Security Council (Japan)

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The Security Council (安全保障会議 Anzen-Hoshō-Kaigi?) of Japan was the nine-person national security council which advises the prime minister on national security and the military and deals with a wide spectrum of issues which indirectly affect Japan's broader interests, including basic national defense policy, the National Defense Program Outline, the outline on coordinating industrial production and other matters related to the National Defense Program Outline, including decisions on diplomatic initiatives and defense operations.

It was created on July 1, 1986 to replace its predecessor, the National Defense Council, which had acted as an advisory group on defense-related matters since 1956.

The Security Council was presided over by the Prime Minister and includes the Ministers of State who were specified in advance under Article 9 of the Cabinet Law; the Foreign Minister, the Finance Minister, the Chief Cabinet Secretary, the Minister for Defense, the Chairman of the National Public Safety Commission, and the Director General of the Economic Planning Agency. The Chairman of the Security Council may invite the Chairman of the Joint Staff Council or another relevant State Minister or Official to attend meetings.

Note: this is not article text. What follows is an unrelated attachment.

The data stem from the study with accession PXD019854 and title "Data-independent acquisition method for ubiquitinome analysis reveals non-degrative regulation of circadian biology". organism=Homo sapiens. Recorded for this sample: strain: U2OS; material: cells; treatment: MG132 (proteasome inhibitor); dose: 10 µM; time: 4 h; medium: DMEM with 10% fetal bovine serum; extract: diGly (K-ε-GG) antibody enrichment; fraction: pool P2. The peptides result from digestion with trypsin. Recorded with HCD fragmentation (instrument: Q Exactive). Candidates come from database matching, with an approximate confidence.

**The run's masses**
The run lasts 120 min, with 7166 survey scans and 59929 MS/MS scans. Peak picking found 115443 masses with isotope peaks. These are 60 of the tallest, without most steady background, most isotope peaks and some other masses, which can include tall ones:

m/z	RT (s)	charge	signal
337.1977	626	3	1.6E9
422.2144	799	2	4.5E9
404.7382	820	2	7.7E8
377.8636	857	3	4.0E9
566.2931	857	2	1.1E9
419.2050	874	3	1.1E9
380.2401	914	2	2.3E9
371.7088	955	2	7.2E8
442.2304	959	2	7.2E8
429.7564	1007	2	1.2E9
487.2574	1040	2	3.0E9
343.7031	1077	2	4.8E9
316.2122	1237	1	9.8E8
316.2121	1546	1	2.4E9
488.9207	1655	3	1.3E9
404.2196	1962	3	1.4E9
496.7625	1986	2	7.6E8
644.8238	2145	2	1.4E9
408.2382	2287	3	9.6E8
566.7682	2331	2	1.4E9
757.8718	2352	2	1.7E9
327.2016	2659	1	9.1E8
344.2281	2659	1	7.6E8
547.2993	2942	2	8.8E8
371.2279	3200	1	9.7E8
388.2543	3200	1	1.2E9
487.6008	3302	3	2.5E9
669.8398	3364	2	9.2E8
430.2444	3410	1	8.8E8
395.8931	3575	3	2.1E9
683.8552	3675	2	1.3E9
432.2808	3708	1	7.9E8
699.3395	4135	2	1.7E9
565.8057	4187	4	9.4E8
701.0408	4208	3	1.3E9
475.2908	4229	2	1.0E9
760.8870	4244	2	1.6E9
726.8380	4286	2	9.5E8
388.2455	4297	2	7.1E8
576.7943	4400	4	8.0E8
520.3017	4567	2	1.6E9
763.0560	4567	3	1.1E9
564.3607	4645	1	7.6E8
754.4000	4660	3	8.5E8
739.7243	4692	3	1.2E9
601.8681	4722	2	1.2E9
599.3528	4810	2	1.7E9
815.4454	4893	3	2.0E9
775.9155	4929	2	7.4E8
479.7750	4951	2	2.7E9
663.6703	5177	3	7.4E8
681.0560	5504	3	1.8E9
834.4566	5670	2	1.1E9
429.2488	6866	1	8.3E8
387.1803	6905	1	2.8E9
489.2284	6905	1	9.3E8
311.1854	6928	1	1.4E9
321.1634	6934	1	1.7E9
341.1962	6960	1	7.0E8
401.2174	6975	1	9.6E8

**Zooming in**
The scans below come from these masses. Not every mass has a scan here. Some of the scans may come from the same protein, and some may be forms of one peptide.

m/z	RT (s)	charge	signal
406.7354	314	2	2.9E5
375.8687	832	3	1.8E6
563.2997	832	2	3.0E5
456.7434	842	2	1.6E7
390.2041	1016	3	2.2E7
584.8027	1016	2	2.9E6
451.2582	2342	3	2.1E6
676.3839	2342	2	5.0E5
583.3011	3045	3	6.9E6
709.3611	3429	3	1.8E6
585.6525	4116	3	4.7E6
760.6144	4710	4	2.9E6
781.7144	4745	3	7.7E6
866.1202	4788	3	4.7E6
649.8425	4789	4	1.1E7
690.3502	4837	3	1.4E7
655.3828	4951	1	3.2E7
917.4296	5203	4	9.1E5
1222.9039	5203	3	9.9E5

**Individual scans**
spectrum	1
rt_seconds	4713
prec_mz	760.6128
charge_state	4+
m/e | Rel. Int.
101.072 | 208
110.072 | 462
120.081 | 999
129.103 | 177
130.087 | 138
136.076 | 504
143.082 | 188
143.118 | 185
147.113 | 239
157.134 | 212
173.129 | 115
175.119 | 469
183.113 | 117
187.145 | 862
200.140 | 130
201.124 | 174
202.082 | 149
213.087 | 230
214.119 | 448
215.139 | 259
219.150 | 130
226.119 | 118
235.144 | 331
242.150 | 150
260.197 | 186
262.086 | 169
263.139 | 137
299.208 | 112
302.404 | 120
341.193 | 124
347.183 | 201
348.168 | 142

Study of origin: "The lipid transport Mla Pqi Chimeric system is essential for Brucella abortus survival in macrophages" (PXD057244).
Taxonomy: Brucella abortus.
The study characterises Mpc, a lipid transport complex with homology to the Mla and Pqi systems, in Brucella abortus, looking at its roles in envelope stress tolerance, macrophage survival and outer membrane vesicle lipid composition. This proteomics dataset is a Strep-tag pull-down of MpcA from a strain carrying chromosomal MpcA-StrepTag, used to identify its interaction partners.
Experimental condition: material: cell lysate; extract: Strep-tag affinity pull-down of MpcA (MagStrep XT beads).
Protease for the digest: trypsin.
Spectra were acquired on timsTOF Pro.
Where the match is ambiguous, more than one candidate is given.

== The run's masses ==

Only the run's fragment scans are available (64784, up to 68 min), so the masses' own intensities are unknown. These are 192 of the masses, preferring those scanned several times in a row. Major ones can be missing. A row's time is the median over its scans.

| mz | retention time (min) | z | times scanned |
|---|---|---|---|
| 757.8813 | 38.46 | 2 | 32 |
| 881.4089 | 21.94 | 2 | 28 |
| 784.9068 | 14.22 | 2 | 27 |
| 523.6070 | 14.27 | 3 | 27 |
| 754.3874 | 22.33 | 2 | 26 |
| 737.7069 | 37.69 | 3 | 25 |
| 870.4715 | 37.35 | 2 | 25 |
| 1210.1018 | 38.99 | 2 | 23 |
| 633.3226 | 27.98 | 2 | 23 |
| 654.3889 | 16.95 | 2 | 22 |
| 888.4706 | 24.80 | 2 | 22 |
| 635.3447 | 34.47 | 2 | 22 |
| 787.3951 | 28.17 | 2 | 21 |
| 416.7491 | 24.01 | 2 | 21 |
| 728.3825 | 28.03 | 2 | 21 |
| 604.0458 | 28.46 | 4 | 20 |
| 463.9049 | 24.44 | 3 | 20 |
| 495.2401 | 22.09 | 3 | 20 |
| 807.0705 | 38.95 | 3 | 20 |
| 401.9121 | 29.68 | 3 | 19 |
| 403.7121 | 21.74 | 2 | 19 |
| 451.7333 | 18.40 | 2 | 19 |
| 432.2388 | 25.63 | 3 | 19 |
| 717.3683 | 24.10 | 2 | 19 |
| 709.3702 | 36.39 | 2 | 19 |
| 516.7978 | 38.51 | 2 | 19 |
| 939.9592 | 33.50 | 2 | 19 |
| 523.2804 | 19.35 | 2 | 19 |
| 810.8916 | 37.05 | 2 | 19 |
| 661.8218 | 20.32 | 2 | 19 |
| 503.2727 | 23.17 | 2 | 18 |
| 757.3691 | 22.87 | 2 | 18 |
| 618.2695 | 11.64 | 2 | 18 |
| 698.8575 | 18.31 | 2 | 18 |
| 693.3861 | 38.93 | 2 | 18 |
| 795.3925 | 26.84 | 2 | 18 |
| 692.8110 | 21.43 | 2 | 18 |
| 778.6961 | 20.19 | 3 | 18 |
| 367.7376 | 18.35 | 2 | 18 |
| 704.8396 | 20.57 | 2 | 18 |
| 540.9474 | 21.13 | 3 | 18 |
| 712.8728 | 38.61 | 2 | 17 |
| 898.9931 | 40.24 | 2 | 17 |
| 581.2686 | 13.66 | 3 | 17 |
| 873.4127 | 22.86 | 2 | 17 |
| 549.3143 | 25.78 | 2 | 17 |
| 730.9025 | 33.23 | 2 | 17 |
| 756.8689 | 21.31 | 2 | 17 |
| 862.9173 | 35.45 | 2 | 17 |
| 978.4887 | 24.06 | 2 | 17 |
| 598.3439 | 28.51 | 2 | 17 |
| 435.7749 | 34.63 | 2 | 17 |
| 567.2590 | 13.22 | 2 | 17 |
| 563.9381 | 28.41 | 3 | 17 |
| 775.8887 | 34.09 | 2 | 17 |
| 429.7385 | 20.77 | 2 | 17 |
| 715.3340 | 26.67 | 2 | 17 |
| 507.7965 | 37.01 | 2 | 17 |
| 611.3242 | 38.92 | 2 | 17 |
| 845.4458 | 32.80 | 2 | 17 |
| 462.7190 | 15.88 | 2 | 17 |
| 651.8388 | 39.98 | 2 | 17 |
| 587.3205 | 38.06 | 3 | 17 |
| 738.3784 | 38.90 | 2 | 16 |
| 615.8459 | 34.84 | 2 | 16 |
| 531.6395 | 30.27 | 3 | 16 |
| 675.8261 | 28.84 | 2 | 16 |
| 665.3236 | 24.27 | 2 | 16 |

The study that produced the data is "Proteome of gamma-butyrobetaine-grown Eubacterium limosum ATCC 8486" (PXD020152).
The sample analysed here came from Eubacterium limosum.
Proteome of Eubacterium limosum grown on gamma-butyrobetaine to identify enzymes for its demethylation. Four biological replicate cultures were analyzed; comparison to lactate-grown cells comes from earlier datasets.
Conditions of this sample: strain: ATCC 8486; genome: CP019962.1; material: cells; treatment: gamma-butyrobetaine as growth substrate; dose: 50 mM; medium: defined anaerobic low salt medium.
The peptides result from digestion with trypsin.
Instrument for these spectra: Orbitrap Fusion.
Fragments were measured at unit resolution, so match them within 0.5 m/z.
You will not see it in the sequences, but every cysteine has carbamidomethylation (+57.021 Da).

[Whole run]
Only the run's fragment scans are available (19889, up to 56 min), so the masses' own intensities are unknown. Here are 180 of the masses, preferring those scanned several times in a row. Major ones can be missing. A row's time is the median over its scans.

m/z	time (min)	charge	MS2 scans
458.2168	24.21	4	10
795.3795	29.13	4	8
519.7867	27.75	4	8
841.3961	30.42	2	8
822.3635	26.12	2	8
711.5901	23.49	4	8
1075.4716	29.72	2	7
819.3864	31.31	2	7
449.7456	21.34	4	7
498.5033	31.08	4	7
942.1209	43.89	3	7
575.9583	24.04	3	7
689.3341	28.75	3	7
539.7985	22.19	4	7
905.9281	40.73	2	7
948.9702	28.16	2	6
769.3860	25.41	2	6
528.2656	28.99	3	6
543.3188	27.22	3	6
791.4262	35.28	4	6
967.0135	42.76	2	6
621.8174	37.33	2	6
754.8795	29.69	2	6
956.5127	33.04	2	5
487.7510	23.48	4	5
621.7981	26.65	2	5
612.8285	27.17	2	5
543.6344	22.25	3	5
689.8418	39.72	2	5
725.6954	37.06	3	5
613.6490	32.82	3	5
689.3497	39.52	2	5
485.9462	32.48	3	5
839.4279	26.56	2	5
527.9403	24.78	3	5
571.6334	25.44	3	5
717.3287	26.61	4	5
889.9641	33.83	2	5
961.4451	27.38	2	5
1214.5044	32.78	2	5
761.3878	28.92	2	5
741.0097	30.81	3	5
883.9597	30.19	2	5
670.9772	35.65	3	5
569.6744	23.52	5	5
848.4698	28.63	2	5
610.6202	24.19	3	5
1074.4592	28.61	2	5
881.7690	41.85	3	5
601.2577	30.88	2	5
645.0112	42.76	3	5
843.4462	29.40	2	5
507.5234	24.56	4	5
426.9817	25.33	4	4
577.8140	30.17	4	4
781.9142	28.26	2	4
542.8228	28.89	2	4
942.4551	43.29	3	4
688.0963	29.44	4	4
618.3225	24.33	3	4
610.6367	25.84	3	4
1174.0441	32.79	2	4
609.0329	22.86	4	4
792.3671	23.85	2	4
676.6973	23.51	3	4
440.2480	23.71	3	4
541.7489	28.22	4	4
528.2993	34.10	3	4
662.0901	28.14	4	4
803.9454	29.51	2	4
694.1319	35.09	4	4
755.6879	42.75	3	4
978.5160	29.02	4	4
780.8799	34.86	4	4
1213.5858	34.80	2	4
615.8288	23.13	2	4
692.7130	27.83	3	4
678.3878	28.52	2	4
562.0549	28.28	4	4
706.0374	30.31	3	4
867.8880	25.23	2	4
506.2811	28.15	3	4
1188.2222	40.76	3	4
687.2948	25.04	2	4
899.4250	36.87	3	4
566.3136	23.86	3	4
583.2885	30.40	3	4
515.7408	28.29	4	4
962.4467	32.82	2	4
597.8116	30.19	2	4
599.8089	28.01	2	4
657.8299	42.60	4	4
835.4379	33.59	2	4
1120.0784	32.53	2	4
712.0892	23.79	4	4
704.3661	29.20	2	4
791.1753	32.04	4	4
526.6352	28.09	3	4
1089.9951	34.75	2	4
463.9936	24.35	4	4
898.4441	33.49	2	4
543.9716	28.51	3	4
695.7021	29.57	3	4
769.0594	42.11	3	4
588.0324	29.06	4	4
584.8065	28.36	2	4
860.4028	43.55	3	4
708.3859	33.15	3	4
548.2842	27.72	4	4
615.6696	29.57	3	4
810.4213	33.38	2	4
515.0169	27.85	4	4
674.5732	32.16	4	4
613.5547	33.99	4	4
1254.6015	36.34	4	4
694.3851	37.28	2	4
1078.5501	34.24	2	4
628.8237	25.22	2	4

It was superseded by the Japanese National Security Council set up by Shinzo Abe in January 2014.[1][2]

References[edit]

  1. ^ Alexander Martin (21 November 2013). "Japan to Form Own National Security Council". The Wall Street Journal. Retrieved 4 February 2014. 
  2. ^ "Japan launches U.S.-style National Security Council". Xinhua News Agency. 4 December 2013. Retrieved 4 February 2014.